Dames at Sea (Okay, Across from the Water Tower) at Gilbert's Hale Centre Theatre Will Shuffle Its Way Into Your Heart
The setup: Before sometime in the 1940s, American musical theater consisted of just a buttload of singing and dancing, reasons to look at women's exposed legs, and no particular attempt at character or storytelling. During the Great Depression, movies were an affordable, diverting novelty, and the more implausibly cheerful and uplifting the plots, the better we liked them. So the Busby Berkeley style of extravaganza (which did add a tiny bit of narrative, conveniently about show business, generally) filled the silver screen like implausible giant cupcakes in a glass case.
Sam Miller Not just Dames at Sea, but sailors, too! Yum. Kate E. Cook leads Vinny Chavez (left) and Julian Peña back to good times, while Emily Giauque Evans has their six and Tedd Glazebrook (right foreground) remains doubtful.
Flash forward to the mid-1960s in Manhattan. Rodgers and Hammerstein have changed everything. Fiddler on the Roof is somewhere in the middle of what will be its first 3,242 performances. We're mere months or a couple of years out from shows like Hair, Jesus Christ Superstar, and Oh! Calcutta! Counterculture sentiment and avant-garde expression are erupting everywhere. But a team of spunky troupers in a Greenwich Village club put together a literally cheap, six-person parody of those '30s tuners called Dames at Sea. It starred newcomer Bernadette Peters, it became a bona fide off-Broadway hit, and you can see it now at Hale Centre Theatre on Mondays and Tuesdays only -- not your usual theater nights.
The execution: The music, lyrics, and book of this show (by Jim Wise, George Haimsohn, and Robin Miller, who never really did anything like this again) are simple perfection, and the cast mostly has to belt, tap, and get out of the way -- which is actually supremely challenging. Director Cambrian James and musical director Lincoln Wright are two of the best at what they do, and Mary Atkinson's costumes and Jeff A. Davis' lights subtly punch up both the cast's heavy lifting and the atmosphere of the understandably low-key settings: Act I, an empty theater (so far, so good); Act II, the deck of a battleship (you'll just have to trust me).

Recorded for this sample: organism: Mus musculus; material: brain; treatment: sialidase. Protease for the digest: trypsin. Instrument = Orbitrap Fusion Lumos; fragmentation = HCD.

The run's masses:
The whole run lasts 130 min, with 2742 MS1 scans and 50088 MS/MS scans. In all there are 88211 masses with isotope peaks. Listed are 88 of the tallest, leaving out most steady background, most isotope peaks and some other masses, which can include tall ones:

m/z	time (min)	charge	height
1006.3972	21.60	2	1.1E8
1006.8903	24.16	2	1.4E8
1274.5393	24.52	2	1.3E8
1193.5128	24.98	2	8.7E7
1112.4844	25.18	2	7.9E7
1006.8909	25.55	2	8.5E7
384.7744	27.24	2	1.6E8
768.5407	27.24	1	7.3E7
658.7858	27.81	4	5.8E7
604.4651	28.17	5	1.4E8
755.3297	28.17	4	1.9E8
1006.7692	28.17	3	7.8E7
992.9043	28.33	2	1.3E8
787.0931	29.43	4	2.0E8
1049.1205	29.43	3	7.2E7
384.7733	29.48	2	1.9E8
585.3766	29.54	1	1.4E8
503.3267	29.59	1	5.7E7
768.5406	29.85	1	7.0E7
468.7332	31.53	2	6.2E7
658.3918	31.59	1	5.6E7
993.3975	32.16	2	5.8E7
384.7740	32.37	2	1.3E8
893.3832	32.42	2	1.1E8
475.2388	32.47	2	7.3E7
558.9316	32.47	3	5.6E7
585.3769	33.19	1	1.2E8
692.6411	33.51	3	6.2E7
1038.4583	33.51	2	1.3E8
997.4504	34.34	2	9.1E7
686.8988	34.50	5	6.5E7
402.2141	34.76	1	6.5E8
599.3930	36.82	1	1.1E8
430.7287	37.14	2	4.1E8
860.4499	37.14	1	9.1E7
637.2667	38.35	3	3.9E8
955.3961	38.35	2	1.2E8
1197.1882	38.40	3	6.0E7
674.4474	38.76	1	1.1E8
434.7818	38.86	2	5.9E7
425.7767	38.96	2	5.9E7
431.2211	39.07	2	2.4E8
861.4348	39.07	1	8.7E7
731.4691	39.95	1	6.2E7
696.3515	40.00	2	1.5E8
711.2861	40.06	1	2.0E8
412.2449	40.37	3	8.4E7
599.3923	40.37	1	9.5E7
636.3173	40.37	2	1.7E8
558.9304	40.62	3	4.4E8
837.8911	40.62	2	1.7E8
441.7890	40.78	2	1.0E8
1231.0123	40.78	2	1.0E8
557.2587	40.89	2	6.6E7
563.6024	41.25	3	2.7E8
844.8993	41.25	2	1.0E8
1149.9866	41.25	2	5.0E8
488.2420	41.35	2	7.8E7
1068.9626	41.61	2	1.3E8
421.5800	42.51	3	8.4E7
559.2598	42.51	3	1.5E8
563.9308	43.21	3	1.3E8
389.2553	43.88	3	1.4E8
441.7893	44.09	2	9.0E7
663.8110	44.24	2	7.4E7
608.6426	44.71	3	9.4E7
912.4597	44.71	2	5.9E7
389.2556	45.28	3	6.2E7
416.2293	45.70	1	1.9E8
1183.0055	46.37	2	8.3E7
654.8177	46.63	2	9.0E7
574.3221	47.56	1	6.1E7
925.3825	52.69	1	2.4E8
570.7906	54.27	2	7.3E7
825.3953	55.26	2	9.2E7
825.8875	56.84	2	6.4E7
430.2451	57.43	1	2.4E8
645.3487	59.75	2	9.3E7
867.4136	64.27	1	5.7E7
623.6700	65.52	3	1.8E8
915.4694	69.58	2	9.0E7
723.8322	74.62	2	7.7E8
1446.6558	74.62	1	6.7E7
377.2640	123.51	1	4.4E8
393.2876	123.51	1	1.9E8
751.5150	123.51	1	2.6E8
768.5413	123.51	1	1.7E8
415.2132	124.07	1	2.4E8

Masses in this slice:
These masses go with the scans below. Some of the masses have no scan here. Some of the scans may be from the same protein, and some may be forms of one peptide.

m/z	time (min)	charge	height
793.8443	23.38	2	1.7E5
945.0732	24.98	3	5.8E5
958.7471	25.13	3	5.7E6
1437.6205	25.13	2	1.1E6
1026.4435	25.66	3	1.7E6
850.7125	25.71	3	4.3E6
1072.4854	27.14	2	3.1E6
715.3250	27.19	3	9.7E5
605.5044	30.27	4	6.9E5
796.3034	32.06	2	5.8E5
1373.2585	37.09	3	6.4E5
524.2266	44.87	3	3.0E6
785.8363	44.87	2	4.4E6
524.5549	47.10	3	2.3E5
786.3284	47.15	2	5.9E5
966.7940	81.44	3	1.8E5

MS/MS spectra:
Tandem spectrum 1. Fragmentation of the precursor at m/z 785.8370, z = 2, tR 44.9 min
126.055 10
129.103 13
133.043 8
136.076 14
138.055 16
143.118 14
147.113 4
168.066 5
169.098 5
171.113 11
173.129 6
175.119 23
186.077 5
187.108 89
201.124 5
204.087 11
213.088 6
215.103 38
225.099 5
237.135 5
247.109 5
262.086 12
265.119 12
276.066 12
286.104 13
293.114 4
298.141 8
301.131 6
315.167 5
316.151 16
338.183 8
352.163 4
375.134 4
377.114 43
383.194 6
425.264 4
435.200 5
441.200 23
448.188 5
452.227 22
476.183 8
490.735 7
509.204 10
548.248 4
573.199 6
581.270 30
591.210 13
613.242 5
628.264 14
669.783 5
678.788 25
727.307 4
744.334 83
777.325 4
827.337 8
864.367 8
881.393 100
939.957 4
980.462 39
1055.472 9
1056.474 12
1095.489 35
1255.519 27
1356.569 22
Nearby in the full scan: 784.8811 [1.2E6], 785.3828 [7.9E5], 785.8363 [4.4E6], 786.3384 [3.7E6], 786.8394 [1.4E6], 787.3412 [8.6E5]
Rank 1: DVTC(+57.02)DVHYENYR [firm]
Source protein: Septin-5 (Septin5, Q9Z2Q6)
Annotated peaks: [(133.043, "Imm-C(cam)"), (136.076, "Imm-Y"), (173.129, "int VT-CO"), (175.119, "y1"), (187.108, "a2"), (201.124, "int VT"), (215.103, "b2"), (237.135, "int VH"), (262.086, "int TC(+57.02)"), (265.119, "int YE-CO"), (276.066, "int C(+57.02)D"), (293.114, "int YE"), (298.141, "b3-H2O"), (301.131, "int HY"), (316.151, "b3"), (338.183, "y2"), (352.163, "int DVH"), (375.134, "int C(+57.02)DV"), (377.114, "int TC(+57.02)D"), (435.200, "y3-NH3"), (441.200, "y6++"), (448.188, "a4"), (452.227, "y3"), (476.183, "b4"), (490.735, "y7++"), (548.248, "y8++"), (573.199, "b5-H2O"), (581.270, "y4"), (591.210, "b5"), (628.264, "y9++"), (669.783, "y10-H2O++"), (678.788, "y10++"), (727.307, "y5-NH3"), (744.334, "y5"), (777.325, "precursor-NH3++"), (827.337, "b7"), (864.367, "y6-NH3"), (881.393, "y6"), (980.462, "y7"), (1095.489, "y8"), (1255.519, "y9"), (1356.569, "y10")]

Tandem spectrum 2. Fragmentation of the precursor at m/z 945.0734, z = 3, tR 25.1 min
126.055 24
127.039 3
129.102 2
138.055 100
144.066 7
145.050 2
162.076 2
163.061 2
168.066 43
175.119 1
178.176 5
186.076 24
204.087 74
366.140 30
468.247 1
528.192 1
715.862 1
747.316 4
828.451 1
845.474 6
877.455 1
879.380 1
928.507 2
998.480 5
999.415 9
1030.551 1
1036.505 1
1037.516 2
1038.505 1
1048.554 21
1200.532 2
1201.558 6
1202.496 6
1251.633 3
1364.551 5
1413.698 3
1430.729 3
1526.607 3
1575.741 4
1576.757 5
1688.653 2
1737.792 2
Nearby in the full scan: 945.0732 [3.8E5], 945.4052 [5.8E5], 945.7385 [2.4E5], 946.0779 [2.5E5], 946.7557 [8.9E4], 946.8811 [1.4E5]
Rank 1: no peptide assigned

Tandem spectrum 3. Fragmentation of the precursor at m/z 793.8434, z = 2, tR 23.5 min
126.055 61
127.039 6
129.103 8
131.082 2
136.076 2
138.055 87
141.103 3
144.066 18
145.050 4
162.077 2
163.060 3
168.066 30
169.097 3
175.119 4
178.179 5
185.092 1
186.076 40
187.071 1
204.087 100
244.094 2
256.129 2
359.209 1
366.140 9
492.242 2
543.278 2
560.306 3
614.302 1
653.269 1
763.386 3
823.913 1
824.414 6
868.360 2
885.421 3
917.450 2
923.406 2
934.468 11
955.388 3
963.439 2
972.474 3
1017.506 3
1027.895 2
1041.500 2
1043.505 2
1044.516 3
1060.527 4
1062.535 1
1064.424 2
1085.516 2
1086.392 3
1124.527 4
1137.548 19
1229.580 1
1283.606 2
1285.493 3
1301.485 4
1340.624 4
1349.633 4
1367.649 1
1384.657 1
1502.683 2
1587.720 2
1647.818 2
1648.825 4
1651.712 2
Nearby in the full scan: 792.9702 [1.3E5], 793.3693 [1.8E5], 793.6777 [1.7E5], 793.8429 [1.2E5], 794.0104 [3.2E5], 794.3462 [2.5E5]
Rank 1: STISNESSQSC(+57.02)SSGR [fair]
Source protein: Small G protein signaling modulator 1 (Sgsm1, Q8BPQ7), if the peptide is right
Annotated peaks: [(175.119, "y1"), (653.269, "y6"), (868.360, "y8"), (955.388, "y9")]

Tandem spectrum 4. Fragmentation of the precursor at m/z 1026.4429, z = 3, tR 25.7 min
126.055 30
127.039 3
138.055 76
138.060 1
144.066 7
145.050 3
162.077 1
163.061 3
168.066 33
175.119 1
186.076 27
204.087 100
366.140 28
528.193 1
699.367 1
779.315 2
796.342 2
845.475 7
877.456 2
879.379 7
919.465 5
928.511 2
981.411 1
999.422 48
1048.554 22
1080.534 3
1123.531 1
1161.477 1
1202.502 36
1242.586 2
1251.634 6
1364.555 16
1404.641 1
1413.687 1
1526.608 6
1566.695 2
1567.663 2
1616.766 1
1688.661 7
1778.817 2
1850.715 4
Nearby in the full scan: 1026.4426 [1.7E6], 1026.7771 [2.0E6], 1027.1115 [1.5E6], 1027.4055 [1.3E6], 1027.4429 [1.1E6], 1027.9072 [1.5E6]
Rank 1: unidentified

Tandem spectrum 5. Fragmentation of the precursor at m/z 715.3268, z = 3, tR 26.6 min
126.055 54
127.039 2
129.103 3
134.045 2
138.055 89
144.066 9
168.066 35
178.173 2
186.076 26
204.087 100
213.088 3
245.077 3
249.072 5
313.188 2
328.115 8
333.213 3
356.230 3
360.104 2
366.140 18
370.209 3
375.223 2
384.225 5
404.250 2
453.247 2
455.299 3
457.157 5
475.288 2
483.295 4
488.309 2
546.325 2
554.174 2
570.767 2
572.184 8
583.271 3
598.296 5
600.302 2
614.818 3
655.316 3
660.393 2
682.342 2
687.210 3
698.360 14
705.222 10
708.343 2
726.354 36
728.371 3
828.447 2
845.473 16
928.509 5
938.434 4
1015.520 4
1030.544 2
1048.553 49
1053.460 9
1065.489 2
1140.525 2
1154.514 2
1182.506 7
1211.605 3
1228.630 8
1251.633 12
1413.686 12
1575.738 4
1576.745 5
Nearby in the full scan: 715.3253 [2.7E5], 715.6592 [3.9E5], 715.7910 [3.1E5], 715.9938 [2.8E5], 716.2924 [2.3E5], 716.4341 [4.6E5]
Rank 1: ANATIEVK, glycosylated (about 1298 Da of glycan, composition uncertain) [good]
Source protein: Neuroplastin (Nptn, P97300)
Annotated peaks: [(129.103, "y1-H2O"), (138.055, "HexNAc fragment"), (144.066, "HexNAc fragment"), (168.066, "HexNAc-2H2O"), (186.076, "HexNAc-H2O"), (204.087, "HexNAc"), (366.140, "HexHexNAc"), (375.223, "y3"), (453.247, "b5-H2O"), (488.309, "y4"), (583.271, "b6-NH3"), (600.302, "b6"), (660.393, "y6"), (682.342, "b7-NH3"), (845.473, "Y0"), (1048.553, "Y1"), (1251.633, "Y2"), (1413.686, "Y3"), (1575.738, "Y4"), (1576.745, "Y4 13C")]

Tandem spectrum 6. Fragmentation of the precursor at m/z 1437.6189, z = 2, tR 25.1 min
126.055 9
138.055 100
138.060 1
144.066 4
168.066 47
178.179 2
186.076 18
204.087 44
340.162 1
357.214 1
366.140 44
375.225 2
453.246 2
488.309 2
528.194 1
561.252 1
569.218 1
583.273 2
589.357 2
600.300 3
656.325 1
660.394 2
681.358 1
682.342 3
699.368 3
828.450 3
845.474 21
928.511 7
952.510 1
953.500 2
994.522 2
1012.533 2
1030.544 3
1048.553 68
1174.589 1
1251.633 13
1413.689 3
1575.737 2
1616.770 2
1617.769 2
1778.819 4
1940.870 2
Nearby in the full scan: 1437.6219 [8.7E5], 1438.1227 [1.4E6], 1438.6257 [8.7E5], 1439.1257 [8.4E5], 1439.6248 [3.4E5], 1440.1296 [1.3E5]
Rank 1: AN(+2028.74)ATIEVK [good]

The silly and adorable parts, all entirely intentional, are emphasized with the appropriate wide-eyed innocence coexisting with sassy tongue-in-cheeky awareness of the joke, an attitude that's absolutely necessary for a show like this. As a 20-ish woman who's still stretchy, along with being tall and lithe, Kate E. Cook (Damn Yankees) nails Joan, the tough-as-nails, heart-of-gold hoofer who doesn't want to see anyone's dreams dashed even while her own are in peril. When Cook sits on a ladder and kicks, you worry that the ceiling might indeed come down. And it's impressive.
The dames probably should be the focus here, and along with Emily Giauque Evans (also Yankees), who can apparently do no wrong, as fresh-off-the-bus Ruby, we have the delightful Laura Pyper as the slinky, slightly older, manipulative closest-thing-to-a-villain, diva Mona Kent. She gets to be sultry and soignée, trying to lure our hero out to her Packard and penthouse, really just to steal his fresh new songs, and then she gets to pretend to be an anonymous chorus girl in every other production number. (Because, remember, there are only half a dozen actors.) Pyper's voice really grounds the show in the lower register of female yearning and deliciousness, and when she's playing Mona, in an assortment of outfits that are all floor-sweeping opulence, she personifies the glamor that all the work and sweat and blisters are alleged to lead to.